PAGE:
Multidisciplinary behavioral treatment of defecation problems: A controlled study in children with anorectal malformations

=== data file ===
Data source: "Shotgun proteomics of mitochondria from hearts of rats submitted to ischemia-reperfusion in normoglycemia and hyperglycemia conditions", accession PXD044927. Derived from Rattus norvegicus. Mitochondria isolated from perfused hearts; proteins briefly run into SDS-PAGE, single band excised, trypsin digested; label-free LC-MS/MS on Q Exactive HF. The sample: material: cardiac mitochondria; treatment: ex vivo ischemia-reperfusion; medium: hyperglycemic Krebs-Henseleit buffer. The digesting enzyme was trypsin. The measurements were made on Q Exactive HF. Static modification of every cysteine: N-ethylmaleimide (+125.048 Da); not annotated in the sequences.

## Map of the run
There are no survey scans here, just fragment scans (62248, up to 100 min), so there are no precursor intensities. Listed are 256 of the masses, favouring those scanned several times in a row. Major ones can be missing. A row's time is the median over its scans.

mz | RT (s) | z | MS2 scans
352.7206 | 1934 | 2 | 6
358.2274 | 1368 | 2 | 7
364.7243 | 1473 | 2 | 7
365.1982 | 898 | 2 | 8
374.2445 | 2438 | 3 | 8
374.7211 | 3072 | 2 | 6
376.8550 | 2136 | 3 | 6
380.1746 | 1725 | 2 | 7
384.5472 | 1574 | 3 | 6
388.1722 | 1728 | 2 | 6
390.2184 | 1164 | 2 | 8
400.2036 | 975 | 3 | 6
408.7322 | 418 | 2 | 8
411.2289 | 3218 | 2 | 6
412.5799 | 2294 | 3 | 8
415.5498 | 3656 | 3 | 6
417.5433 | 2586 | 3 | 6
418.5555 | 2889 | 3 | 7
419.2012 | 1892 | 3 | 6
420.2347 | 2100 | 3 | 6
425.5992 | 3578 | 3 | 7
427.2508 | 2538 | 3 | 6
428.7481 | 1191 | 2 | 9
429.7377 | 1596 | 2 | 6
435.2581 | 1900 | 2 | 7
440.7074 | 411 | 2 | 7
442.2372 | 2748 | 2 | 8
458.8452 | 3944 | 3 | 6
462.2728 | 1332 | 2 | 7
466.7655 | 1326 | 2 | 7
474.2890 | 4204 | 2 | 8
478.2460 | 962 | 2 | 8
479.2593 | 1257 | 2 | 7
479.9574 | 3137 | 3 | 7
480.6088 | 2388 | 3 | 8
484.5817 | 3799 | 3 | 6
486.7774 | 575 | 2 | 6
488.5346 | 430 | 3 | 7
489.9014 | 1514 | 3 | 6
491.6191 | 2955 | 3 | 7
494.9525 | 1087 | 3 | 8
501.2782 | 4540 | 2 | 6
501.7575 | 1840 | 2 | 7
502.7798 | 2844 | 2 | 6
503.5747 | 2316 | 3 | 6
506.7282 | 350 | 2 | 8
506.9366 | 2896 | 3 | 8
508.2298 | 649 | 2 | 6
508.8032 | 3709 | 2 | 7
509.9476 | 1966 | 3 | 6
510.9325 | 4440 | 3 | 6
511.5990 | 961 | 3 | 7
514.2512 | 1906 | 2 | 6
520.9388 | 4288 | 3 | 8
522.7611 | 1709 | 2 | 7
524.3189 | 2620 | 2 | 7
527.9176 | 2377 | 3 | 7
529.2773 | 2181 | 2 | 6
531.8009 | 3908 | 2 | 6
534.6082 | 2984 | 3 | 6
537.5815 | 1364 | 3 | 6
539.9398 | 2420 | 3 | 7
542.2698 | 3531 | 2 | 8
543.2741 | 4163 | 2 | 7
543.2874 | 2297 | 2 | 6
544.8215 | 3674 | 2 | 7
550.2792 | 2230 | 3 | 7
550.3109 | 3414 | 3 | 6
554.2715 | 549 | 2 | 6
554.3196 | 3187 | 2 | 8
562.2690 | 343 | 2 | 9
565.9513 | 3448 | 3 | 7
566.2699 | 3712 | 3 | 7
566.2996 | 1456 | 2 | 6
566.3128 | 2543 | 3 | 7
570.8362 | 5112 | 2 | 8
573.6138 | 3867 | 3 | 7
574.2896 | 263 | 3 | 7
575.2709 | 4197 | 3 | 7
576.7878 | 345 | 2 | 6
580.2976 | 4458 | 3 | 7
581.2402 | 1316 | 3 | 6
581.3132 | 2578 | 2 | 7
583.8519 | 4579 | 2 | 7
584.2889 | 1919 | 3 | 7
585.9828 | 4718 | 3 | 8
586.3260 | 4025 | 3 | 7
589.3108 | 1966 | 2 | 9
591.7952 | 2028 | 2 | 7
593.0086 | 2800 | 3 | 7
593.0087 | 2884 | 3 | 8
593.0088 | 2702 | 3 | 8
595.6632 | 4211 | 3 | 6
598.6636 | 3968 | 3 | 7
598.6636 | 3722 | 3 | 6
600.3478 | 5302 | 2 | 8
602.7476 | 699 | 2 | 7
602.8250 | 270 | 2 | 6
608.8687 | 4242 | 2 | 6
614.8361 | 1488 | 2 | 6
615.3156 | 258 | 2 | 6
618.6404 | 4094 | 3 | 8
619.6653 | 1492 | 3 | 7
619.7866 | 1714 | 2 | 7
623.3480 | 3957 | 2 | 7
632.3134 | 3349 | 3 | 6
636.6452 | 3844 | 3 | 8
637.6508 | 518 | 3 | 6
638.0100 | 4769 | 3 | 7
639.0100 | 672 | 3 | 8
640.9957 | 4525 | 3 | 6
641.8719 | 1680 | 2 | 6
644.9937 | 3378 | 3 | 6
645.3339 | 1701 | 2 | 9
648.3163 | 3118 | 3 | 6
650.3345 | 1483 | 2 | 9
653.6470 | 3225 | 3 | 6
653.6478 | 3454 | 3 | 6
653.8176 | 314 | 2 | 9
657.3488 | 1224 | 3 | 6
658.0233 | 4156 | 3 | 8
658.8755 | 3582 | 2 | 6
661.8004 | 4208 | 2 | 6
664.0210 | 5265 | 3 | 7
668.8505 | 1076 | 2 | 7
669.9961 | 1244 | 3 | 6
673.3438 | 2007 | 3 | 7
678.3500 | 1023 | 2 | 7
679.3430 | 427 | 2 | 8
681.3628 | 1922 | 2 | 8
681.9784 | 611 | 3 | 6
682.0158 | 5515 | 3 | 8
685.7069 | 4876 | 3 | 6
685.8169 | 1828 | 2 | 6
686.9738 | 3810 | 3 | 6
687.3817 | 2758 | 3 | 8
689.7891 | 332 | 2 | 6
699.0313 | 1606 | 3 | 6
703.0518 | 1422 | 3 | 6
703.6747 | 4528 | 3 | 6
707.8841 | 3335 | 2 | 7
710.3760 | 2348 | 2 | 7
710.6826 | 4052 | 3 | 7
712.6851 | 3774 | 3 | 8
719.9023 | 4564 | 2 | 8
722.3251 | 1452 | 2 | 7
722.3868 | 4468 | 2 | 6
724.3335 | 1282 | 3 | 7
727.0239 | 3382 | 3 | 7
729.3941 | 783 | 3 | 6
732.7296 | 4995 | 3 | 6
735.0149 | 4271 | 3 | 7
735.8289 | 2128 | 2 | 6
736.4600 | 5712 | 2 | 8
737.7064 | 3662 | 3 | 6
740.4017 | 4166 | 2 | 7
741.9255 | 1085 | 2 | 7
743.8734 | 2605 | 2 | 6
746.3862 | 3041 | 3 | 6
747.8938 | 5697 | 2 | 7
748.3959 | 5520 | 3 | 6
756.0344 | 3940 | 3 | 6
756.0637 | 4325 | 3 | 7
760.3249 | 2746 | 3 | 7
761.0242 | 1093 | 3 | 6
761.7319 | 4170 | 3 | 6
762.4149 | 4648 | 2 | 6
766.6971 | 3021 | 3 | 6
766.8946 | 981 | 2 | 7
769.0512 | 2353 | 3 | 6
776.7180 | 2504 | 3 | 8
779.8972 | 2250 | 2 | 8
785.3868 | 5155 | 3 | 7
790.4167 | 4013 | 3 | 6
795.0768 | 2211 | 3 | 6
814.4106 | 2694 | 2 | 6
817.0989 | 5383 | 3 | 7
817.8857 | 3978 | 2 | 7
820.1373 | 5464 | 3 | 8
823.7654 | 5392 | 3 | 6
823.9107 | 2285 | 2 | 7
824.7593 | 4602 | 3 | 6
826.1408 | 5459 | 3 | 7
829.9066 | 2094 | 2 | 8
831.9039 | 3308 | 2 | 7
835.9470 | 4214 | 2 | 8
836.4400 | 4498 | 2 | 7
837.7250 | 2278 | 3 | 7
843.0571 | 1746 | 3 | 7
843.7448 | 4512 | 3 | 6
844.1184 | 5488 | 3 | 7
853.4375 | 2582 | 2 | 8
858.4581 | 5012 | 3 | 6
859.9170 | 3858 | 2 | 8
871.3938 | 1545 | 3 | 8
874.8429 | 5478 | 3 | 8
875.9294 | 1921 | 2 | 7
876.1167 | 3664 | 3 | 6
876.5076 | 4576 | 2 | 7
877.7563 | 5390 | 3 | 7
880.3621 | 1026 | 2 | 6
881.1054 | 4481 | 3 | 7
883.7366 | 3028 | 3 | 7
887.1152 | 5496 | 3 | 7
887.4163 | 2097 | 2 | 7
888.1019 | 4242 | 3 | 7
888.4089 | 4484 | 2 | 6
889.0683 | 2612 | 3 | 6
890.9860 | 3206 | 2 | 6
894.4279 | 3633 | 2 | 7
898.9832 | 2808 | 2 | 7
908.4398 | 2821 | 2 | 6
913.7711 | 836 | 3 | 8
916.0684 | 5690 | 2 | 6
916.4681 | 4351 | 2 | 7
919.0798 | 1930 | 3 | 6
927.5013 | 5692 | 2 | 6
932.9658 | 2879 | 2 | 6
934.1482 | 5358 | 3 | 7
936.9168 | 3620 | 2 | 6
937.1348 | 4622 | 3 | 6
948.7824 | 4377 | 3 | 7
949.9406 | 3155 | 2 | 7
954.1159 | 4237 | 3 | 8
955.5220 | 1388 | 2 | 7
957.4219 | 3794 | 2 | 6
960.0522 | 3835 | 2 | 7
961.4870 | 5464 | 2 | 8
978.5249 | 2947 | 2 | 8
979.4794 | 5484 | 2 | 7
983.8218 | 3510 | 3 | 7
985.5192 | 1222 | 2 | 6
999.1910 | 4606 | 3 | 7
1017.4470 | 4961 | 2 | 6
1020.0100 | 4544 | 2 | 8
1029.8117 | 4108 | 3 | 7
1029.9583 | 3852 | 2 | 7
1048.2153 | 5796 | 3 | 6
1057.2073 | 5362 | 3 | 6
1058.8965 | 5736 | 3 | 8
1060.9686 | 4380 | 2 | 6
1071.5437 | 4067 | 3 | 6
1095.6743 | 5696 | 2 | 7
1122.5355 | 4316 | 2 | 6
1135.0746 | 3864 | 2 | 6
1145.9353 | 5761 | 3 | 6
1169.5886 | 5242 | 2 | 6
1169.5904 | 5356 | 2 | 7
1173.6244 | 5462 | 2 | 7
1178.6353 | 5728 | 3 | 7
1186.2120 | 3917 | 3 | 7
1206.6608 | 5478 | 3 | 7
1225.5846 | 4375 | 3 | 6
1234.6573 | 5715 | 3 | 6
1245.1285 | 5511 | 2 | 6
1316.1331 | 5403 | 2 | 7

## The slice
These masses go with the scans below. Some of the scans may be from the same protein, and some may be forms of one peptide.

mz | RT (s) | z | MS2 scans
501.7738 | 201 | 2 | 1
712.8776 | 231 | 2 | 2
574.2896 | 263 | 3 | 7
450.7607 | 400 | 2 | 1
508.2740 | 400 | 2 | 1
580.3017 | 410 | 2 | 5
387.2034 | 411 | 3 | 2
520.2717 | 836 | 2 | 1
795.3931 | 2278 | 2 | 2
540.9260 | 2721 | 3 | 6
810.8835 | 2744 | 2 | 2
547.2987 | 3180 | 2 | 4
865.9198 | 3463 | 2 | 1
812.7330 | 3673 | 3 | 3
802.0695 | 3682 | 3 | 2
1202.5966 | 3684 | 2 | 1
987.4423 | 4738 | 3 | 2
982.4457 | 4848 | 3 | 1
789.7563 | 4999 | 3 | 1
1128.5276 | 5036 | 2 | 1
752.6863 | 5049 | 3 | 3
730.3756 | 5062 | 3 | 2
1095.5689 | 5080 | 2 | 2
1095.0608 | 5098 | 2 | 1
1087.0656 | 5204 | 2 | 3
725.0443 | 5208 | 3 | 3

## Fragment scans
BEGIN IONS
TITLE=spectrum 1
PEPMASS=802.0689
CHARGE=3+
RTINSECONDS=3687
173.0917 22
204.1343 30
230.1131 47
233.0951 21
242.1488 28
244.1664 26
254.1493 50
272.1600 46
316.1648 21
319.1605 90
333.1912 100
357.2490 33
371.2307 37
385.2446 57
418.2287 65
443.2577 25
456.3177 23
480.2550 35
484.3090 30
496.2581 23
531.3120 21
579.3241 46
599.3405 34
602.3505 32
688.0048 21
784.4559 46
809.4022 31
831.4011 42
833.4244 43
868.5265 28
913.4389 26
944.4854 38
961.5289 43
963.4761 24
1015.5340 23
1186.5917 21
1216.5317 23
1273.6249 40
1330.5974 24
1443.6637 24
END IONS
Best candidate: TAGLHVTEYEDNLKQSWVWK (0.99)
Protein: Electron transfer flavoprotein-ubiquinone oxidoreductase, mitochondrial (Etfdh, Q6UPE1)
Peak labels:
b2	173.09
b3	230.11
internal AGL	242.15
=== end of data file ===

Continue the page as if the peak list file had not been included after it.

Background/Purpose: The most frequent consequences of being born with an anorectal malformation (ARM) are problems with fecal continence and constipation, which can have various negative implications. In this prospective, controlled study the effect of multidisciplinary behavioral treatment dealing with these problems is evaluated. Methods: The effect of multidisciplinary behavioral treatment was studied in 24 children (15 boys, 9 girls; mean age 5.8 years). Thirteen children were allocated to the treatment condition. The 11 children allocated to the waiting list control group also were treated after a waiting period of 6 months. Children underwent follow-up after treatment. Results: Compared with a waiting list control group, the experimental treatment group scores significantly better on 2 important measures (“Templeton,” “Percentage of feces in toilet”). Although young children had poorer scores than older children before treatment, no significant differences in the favorable outcome of treatment were found between both groups after treatment. No effect of type of ARM on treatment was found either. The results of multidisciplinary behavioral treatment remain stable over a mean follow-up period of 7 months. Conclusion: Multidisciplinary behavioral treatment is an important and valuable supplement to the standard medical treatment of children born with ARM suffering from chronic defecation problems. J Pediatr Surg 36:1350-1356. Copyright © 2001 by W.B. Saunders Company.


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